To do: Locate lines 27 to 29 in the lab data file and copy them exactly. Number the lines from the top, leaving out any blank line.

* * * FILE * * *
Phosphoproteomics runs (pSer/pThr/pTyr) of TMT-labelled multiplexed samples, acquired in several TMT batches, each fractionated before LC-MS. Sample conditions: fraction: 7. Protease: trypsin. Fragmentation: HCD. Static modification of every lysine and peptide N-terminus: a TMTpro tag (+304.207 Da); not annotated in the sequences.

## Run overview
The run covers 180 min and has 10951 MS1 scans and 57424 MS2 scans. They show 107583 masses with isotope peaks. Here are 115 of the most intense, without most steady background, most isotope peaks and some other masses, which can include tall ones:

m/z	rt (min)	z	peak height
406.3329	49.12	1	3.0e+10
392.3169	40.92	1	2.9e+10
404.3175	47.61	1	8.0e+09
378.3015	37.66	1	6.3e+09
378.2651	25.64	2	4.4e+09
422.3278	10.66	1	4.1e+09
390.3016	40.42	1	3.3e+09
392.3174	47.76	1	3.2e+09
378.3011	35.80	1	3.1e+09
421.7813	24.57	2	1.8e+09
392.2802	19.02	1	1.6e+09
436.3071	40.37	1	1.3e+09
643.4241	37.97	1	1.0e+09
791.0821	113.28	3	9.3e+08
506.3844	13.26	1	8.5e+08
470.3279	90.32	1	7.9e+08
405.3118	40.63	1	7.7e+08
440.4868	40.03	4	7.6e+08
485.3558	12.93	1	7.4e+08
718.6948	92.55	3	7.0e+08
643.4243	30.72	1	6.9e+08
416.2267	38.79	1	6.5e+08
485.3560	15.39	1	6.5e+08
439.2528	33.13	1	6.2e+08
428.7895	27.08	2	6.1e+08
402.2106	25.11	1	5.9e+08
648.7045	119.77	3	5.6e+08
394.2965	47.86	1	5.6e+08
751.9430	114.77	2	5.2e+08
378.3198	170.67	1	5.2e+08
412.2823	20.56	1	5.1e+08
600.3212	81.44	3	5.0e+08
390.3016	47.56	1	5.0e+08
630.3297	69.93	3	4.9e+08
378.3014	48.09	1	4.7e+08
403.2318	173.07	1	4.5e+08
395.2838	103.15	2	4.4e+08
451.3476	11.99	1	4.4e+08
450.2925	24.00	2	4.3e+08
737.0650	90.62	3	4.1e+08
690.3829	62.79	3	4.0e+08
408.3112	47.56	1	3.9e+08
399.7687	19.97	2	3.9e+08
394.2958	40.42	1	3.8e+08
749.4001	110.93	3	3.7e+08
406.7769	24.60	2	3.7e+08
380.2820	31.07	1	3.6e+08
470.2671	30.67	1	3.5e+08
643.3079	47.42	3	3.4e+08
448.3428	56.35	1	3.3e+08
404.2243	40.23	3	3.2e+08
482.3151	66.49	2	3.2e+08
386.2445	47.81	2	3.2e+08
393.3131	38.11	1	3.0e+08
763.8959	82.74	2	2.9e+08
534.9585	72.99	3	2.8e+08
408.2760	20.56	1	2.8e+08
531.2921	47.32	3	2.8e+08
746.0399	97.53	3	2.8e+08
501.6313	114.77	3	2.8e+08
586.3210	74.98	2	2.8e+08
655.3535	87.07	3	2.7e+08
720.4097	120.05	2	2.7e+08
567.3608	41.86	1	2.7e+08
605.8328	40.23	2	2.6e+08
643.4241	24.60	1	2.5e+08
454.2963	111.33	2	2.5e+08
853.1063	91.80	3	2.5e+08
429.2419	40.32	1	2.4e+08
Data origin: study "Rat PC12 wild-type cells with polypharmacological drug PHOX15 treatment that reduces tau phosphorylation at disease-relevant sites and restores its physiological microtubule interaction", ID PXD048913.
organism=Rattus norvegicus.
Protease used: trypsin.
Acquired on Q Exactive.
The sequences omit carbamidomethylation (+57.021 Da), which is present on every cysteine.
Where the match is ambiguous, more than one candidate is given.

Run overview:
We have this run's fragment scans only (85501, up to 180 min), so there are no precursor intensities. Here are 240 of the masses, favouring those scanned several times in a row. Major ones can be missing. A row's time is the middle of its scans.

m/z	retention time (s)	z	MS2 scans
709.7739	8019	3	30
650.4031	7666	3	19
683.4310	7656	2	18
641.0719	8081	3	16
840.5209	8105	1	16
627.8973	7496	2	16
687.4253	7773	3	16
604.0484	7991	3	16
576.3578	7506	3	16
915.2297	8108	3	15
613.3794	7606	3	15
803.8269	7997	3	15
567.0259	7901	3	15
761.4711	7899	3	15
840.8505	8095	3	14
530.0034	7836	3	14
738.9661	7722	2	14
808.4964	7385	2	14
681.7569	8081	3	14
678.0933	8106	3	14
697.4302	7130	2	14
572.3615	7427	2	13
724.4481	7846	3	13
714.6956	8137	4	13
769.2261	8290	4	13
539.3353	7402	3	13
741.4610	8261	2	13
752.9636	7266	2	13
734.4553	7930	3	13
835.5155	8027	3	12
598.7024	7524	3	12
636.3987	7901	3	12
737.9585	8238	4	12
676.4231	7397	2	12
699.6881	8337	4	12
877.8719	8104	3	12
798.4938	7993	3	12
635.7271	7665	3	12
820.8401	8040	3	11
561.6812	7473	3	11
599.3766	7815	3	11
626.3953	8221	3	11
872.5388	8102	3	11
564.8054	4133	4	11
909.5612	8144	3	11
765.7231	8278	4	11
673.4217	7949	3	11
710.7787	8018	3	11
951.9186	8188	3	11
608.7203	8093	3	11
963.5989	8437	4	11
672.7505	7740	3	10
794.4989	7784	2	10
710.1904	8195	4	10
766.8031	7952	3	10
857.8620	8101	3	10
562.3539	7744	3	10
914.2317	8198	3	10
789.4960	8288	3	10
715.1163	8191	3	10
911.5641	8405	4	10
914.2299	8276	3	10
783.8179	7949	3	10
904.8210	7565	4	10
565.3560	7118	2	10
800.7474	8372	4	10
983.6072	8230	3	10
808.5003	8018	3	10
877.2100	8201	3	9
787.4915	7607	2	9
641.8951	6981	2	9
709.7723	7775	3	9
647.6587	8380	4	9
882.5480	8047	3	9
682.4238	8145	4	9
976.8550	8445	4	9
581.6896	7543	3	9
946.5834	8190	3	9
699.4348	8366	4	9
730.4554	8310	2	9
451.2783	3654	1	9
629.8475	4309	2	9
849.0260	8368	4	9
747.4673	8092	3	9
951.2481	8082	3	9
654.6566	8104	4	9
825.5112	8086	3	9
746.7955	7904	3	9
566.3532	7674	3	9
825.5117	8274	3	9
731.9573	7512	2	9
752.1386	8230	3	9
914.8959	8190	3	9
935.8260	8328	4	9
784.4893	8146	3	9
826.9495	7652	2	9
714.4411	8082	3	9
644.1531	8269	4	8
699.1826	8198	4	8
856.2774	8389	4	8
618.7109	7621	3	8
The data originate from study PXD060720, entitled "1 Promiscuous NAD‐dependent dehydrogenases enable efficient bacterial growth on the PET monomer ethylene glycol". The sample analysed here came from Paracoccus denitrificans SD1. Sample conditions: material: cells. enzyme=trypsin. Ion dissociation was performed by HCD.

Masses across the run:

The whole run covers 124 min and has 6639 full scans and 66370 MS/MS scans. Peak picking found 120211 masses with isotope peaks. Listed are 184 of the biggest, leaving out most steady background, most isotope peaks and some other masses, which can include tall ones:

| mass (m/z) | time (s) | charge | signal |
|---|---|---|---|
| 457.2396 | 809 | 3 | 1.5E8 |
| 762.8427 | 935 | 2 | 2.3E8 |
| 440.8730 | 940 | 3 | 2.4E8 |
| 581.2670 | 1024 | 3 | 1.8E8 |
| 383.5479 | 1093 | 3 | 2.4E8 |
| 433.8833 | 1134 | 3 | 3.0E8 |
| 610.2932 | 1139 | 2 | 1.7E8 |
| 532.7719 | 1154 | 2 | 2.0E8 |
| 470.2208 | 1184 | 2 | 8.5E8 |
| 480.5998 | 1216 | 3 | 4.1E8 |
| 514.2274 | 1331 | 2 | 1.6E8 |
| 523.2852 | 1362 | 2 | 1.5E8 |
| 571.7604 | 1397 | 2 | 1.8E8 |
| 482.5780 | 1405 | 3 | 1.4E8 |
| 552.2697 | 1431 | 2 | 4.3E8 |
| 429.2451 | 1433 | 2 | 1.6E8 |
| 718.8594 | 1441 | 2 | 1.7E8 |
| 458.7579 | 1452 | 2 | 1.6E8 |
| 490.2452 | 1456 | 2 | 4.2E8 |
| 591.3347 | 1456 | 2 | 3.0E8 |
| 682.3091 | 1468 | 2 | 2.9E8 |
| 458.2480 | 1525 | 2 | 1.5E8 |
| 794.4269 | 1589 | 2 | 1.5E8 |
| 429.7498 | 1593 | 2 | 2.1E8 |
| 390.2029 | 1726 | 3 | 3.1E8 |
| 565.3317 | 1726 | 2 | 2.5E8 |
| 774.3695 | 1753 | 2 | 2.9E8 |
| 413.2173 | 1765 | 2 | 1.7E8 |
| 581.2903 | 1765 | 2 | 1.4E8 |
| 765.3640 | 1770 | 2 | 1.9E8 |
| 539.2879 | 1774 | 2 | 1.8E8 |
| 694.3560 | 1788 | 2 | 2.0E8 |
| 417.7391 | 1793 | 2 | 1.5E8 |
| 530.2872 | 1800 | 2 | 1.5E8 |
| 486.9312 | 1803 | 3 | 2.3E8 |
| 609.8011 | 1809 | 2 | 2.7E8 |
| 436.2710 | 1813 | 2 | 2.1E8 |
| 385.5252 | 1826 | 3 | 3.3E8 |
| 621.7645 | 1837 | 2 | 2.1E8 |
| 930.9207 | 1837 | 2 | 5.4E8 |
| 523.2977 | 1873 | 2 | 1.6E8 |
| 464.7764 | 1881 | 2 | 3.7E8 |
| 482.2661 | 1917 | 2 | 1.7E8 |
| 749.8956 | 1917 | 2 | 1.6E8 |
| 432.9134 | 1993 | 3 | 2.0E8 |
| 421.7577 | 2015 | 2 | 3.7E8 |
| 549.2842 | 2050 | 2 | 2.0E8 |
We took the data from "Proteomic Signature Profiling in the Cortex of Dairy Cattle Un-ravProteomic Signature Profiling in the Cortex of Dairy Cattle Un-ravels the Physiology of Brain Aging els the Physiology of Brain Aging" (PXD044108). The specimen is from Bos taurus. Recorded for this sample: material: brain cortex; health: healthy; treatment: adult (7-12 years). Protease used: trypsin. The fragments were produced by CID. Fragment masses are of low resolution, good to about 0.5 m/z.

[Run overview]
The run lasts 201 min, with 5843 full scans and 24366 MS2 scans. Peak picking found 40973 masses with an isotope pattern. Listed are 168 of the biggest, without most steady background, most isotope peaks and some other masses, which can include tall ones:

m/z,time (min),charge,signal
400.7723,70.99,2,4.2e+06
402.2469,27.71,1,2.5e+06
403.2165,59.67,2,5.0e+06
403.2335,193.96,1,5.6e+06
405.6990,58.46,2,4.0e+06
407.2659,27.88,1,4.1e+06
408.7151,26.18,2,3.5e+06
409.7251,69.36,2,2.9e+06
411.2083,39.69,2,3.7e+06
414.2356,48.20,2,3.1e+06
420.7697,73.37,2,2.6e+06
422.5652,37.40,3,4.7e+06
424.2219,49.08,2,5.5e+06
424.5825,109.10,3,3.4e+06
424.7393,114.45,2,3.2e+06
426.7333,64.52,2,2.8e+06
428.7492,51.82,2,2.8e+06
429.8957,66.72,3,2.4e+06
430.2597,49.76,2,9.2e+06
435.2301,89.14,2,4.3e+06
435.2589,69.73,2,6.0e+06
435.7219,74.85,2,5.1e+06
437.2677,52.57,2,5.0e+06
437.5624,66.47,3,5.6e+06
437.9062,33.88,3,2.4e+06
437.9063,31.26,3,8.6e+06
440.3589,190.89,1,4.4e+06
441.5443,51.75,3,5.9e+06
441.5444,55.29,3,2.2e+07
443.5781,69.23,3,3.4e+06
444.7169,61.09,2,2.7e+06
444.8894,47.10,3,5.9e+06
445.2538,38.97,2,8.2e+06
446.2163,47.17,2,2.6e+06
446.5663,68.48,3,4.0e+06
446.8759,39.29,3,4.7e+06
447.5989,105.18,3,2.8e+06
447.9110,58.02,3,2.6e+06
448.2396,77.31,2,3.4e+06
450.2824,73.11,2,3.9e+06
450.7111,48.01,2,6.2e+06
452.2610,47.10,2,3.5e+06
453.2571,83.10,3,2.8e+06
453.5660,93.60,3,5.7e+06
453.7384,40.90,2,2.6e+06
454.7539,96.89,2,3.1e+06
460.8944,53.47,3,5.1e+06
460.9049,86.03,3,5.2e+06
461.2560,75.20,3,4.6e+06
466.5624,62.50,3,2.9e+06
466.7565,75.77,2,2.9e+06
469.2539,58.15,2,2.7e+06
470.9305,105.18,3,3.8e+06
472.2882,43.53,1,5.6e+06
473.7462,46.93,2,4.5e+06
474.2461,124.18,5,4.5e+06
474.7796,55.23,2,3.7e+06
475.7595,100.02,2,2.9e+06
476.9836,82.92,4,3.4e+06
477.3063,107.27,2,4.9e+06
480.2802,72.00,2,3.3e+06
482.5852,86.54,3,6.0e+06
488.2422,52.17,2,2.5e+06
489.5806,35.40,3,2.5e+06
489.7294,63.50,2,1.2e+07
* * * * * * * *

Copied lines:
485.3560	15.39	1	6.5e+08
439.2528	33.13	1	6.2e+08
428.7895	27.08	2	6.1e+08